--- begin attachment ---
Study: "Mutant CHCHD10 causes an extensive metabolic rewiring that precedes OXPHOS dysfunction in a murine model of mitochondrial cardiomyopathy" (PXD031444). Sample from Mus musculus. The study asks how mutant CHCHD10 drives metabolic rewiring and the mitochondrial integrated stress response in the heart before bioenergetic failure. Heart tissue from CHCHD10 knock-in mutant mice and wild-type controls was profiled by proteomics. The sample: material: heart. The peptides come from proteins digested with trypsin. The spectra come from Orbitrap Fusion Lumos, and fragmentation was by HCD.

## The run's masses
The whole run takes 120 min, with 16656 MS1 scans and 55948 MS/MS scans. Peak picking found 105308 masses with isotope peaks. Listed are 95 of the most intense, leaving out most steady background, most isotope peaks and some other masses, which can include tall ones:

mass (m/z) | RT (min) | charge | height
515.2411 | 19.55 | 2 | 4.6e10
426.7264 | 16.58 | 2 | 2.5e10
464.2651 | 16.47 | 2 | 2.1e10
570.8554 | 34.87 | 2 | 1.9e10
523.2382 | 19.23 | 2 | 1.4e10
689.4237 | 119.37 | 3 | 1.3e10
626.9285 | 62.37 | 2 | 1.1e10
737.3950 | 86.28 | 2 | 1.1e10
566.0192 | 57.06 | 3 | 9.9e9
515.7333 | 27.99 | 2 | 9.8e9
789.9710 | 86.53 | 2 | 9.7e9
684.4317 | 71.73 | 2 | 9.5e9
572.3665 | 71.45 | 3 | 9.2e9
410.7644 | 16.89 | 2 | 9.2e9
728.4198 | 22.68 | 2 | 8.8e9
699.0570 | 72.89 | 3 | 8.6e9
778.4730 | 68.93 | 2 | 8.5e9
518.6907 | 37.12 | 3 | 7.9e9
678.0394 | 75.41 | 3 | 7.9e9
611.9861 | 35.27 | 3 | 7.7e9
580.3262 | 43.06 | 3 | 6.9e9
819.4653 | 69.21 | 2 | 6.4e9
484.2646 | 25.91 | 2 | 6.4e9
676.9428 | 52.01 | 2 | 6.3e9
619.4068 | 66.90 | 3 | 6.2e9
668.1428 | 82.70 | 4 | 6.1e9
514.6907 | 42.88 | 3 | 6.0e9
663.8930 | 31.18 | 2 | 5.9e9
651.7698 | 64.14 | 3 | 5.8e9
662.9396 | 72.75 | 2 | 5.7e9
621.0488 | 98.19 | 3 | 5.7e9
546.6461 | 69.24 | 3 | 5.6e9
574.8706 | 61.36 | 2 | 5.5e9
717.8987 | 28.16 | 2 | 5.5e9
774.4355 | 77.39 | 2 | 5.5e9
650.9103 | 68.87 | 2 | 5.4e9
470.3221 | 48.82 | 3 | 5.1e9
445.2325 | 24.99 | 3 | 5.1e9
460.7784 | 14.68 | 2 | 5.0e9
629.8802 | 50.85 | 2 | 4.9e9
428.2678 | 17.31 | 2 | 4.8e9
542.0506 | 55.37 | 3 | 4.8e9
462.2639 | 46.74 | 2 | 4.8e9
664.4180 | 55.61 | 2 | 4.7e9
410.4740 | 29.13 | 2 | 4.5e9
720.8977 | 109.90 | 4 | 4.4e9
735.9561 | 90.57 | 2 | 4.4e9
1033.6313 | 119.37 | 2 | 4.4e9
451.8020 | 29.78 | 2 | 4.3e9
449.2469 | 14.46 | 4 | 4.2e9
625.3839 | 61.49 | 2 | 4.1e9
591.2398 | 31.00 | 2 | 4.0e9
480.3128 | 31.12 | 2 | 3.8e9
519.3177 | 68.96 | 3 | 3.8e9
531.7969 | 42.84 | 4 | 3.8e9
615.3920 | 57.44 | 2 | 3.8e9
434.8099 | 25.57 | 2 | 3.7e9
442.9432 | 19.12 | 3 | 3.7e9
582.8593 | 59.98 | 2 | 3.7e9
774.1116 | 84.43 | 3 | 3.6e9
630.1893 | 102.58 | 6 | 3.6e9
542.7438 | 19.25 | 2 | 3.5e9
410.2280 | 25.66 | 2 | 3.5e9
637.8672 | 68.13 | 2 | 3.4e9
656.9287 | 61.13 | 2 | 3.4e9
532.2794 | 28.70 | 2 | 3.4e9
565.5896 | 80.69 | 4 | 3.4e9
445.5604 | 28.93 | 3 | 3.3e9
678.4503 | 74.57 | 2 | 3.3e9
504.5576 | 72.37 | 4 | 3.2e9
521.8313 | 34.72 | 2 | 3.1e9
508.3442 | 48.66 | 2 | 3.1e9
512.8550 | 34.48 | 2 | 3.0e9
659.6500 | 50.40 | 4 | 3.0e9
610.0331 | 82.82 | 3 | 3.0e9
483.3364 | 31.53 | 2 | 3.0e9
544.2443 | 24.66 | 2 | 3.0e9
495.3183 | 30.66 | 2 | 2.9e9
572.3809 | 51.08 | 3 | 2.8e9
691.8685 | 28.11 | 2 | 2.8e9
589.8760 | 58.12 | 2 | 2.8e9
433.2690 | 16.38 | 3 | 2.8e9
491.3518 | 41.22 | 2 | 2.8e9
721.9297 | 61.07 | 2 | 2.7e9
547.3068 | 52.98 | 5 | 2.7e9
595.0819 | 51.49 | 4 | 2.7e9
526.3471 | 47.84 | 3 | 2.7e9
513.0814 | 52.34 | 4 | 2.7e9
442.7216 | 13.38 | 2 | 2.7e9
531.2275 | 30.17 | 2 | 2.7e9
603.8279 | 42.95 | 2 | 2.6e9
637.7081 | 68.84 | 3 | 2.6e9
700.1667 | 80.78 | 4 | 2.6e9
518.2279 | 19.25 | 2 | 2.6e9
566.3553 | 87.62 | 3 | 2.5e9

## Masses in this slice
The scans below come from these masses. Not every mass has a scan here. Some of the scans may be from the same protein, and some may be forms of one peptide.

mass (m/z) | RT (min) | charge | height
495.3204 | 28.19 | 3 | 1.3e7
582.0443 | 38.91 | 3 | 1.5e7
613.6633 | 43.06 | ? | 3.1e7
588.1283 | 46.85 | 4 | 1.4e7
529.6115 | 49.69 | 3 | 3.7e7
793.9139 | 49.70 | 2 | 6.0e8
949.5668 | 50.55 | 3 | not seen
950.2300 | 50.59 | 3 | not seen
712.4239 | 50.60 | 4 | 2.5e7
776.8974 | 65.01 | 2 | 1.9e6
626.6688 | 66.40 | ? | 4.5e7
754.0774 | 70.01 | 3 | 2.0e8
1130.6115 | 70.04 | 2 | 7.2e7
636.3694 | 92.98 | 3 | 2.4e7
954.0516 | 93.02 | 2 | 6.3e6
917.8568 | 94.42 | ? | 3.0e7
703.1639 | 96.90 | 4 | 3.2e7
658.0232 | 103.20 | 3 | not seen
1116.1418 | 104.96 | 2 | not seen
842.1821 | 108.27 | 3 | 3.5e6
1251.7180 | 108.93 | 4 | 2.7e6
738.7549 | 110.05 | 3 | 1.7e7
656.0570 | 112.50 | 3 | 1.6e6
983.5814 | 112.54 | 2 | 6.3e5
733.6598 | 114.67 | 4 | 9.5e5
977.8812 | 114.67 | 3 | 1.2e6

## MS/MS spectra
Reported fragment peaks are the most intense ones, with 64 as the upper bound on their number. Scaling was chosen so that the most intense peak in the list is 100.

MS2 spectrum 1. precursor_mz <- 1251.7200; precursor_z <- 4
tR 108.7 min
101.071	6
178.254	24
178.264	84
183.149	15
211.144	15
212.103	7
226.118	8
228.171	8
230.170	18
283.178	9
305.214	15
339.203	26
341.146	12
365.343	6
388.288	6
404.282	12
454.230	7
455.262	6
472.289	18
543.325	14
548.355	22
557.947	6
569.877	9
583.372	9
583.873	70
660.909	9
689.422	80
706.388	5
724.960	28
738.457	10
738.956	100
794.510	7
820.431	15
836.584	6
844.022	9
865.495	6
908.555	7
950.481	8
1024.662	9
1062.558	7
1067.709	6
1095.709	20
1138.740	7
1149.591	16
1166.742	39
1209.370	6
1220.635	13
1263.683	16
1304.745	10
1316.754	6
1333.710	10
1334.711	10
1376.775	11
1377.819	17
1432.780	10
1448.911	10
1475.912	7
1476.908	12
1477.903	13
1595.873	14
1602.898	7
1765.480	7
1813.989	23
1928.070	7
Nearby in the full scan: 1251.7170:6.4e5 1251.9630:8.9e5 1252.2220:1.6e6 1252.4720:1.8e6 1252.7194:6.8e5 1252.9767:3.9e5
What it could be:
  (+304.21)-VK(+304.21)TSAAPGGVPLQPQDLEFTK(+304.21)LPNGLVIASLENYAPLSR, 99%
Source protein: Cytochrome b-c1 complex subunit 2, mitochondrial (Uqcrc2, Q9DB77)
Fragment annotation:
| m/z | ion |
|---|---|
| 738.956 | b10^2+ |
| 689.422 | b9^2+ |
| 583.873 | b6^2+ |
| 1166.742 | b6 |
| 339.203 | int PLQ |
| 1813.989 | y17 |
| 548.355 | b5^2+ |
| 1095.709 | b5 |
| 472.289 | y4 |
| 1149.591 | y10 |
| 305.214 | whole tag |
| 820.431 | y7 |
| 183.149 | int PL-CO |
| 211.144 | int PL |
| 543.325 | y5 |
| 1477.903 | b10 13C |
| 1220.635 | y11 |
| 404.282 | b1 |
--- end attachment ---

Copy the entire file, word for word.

Study: "Mutant CHCHD10 causes an extensive metabolic rewiring that precedes OXPHOS dysfunction in a murine model of mitochondrial cardiomyopathy" (PXD031444). Sample from Mus musculus. The study asks how mutant CHCHD10 drives metabolic rewiring and the mitochondrial integrated stress response in the heart before bioenergetic failure. Heart tissue from CHCHD10 knock-in mutant mice and wild-type controls was profiled by proteomics. The sample: material: heart. The peptides come from proteins digested with trypsin. The spectra come from Orbitrap Fusion Lumos, and fragmentation was by HCD.

## The run's masses
The whole run takes 120 min, with 16656 MS1 scans and 55948 MS/MS scans. Peak picking found 105308 masses with isotope peaks. Listed are 95 of the most intense, leaving out most steady background, most isotope peaks and some other masses, which can include tall ones:

mass (m/z) | RT (min) | charge | height
515.2411 | 19.55 | 2 | 4.6e10
426.7264 | 16.58 | 2 | 2.5e10
464.2651 | 16.47 | 2 | 2.1e10
570.8554 | 34.87 | 2 | 1.9e10
523.2382 | 19.23 | 2 | 1.4e10
689.4237 | 119.37 | 3 | 1.3e10
626.9285 | 62.37 | 2 | 1.1e10
737.3950 | 86.28 | 2 | 1.1e10
566.0192 | 57.06 | 3 | 9.9e9
515.7333 | 27.99 | 2 | 9.8e9
789.9710 | 86.53 | 2 | 9.7e9
684.4317 | 71.73 | 2 | 9.5e9
572.3665 | 71.45 | 3 | 9.2e9
410.7644 | 16.89 | 2 | 9.2e9
728.4198 | 22.68 | 2 | 8.8e9
699.0570 | 72.89 | 3 | 8.6e9
778.4730 | 68.93 | 2 | 8.5e9
518.6907 | 37.12 | 3 | 7.9e9
678.0394 | 75.41 | 3 | 7.9e9
611.9861 | 35.27 | 3 | 7.7e9
580.3262 | 43.06 | 3 | 6.9e9
819.4653 | 69.21 | 2 | 6.4e9
484.2646 | 25.91 | 2 | 6.4e9
676.9428 | 52.01 | 2 | 6.3e9
619.4068 | 66.90 | 3 | 6.2e9
668.1428 | 82.70 | 4 | 6.1e9
514.6907 | 42.88 | 3 | 6.0e9
663.8930 | 31.18 | 2 | 5.9e9
651.7698 | 64.14 | 3 | 5.8e9
662.9396 | 72.75 | 2 | 5.7e9
621.0488 | 98.19 | 3 | 5.7e9
546.6461 | 69.24 | 3 | 5.6e9
574.8706 | 61.36 | 2 | 5.5e9
717.8987 | 28.16 | 2 | 5.5e9
774.4355 | 77.39 | 2 | 5.5e9
650.9103 | 68.87 | 2 | 5.4e9
470.3221 | 48.82 | 3 | 5.1e9
445.2325 | 24.99 | 3 | 5.1e9
460.7784 | 14.68 | 2 | 5.0e9
629.8802 | 50.85 | 2 | 4.9e9
428.2678 | 17.31 | 2 | 4.8e9
542.0506 | 55.37 | 3 | 4.8e9
462.2639 | 46.74 | 2 | 4.8e9
664.4180 | 55.61 | 2 | 4.7e9
410.4740 | 29.13 | 2 | 4.5e9
720.8977 | 109.90 | 4 | 4.4e9
735.9561 | 90.57 | 2 | 4.4e9
1033.6313 | 119.37 | 2 | 4.4e9
451.8020 | 29.78 | 2 | 4.3e9
449.2469 | 14.46 | 4 | 4.2e9
625.3839 | 61.49 | 2 | 4.1e9
591.2398 | 31.00 | 2 | 4.0e9
480.3128 | 31.12 | 2 | 3.8e9
519.3177 | 68.96 | 3 | 3.8e9
531.7969 | 42.84 | 4 | 3.8e9
615.3920 | 57.44 | 2 | 3.8e9
434.8099 | 25.57 | 2 | 3.7e9
442.9432 | 19.12 | 3 | 3.7e9
582.8593 | 59.98 | 2 | 3.7e9
774.1116 | 84.43 | 3 | 3.6e9
630.1893 | 102.58 | 6 | 3.6e9
542.7438 | 19.25 | 2 | 3.5e9
410.2280 | 25.66 | 2 | 3.5e9
637.8672 | 68.13 | 2 | 3.4e9
656.9287 | 61.13 | 2 | 3.4e9
532.2794 | 28.70 | 2 | 3.4e9
565.5896 | 80.69 | 4 | 3.4e9
445.5604 | 28.93 | 3 | 3.3e9
678.4503 | 74.57 | 2 | 3.3e9
504.5576 | 72.37 | 4 | 3.2e9
521.8313 | 34.72 | 2 | 3.1e9
508.3442 | 48.66 | 2 | 3.1e9
512.8550 | 34.48 | 2 | 3.0e9
659.6500 | 50.40 | 4 | 3.0e9
610.0331 | 82.82 | 3 | 3.0e9
483.3364 | 31.53 | 2 | 3.0e9
544.2443 | 24.66 | 2 | 3.0e9
495.3183 | 30.66 | 2 | 2.9e9
572.3809 | 51.08 | 3 | 2.8e9
691.8685 | 28.11 | 2 | 2.8e9
589.8760 | 58.12 | 2 | 2.8e9
433.2690 | 16.38 | 3 | 2.8e9
491.3518 | 41.22 | 2 | 2.8e9
721.9297 | 61.07 | 2 | 2.7e9
547.3068 | 52.98 | 5 | 2.7e9
595.0819 | 51.49 | 4 | 2.7e9
526.3471 | 47.84 | 3 | 2.7e9
513.0814 | 52.34 | 4 | 2.7e9
442.7216 | 13.38 | 2 | 2.7e9
531.2275 | 30.17 | 2 | 2.7e9
603.8279 | 42.95 | 2 | 2.6e9
637.7081 | 68.84 | 3 | 2.6e9
700.1667 | 80.78 | 4 | 2.6e9
518.2279 | 19.25 | 2 | 2.6e9
566.3553 | 87.62 | 3 | 2.5e9

## Masses in this slice
The scans below come from these masses. Not every mass has a scan here. Some of the scans may be from the same protein, and some may be forms of one peptide.

mass (m/z) | RT (min) | charge | height
495.3204 | 28.19 | 3 | 1.3e7
582.0443 | 38.91 | 3 | 1.5e7
613.6633 | 43.06 | ? | 3.1e7
588.1283 | 46.85 | 4 | 1.4e7
529.6115 | 49.69 | 3 | 3.7e7
793.9139 | 49.70 | 2 | 6.0e8
949.5668 | 50.55 | 3 | not seen
950.2300 | 50.59 | 3 | not seen
712.4239 | 50.60 | 4 | 2.5e7
776.8974 | 65.01 | 2 | 1.9e6
626.6688 | 66.40 | ? | 4.5e7
754.0774 | 70.01 | 3 | 2.0e8
1130.6115 | 70.04 | 2 | 7.2e7
636.3694 | 92.98 | 3 | 2.4e7
954.0516 | 93.02 | 2 | 6.3e6
917.8568 | 94.42 | ? | 3.0e7
703.1639 | 96.90 | 4 | 3.2e7
658.0232 | 103.20 | 3 | not seen
1116.1418 | 104.96 | 2 | not seen
842.1821 | 108.27 | 3 | 3.5e6
1251.7180 | 108.93 | 4 | 2.7e6
738.7549 | 110.05 | 3 | 1.7e7
656.0570 | 112.50 | 3 | 1.6e6
983.5814 | 112.54 | 2 | 6.3e5
733.6598 | 114.67 | 4 | 9.5e5
977.8812 | 114.67 | 3 | 1.2e6

## MS/MS spectra
Reported fragment peaks are the most intense ones, with 64 as the upper bound on their number. Scaling was chosen so that the most intense peak in the list is 100.

MS2 spectrum 1. precursor_mz <- 1251.7200; precursor_z <- 4
tR 108.7 min
101.071	6
178.254	24
178.264	84
183.149	15
211.144	15
212.103	7
226.118	8
228.171	8
230.170	18
283.178	9
305.214	15
339.203	26
341.146	12
365.343	6
388.288	6
404.282	12
454.230	7
455.262	6
472.289	18
543.325	14
548.355	22
557.947	6
569.877	9
583.372	9
583.873	70
660.909	9
689.422	80
706.388	5
724.960	28
738.457	10
738.956	100
794.510	7
820.431	15
836.584	6
844.022	9
865.495	6
908.555	7
950.481	8
1024.662	9
1062.558	7
1067.709	6
1095.709	20
1138.740	7
1149.591	16
1166.742	39
1209.370	6
1220.635	13
1263.683	16
1304.745	10
1316.754	6
1333.710	10
1334.711	10
1376.775	11
1377.819	17
1432.780	10
1448.911	10
1475.912	7
1476.908	12
1477.903	13
1595.873	14
1602.898	7
1765.480	7
1813.989	23
1928.070	7
Nearby in the full scan: 1251.7170:6.4e5 1251.9630:8.9e5 1252.2220:1.6e6 1252.4720:1.8e6 1252.7194:6.8e5 1252.9767:3.9e5
What it could be:
  (+304.21)-VK(+304.21)TSAAPGGVPLQPQDLEFTK(+304.21)LPNGLVIASLENYAPLSR, 99%
Source protein: Cytochrome b-c1 complex subunit 2, mitochondrial (Uqcrc2, Q9DB77)
Fragment annotation:
| m/z | ion |
|---|---|
| 738.956 | b10^2+ |
| 689.422 | b9^2+ |
| 583.873 | b6^2+ |
| 1166.742 | b6 |
| 339.203 | int PLQ |
| 1813.989 | y17 |
| 548.355 | b5^2+ |
| 1095.709 | b5 |
| 472.289 | y4 |
| 1149.591 | y10 |
| 305.214 | whole tag |
| 820.431 | y7 |
| 183.149 | int PL-CO |
| 211.144 | int PL |
| 543.325 | y5 |
| 1477.903 | b10 13C |
| 1220.635 | y11 |
| 404.282 | b1 |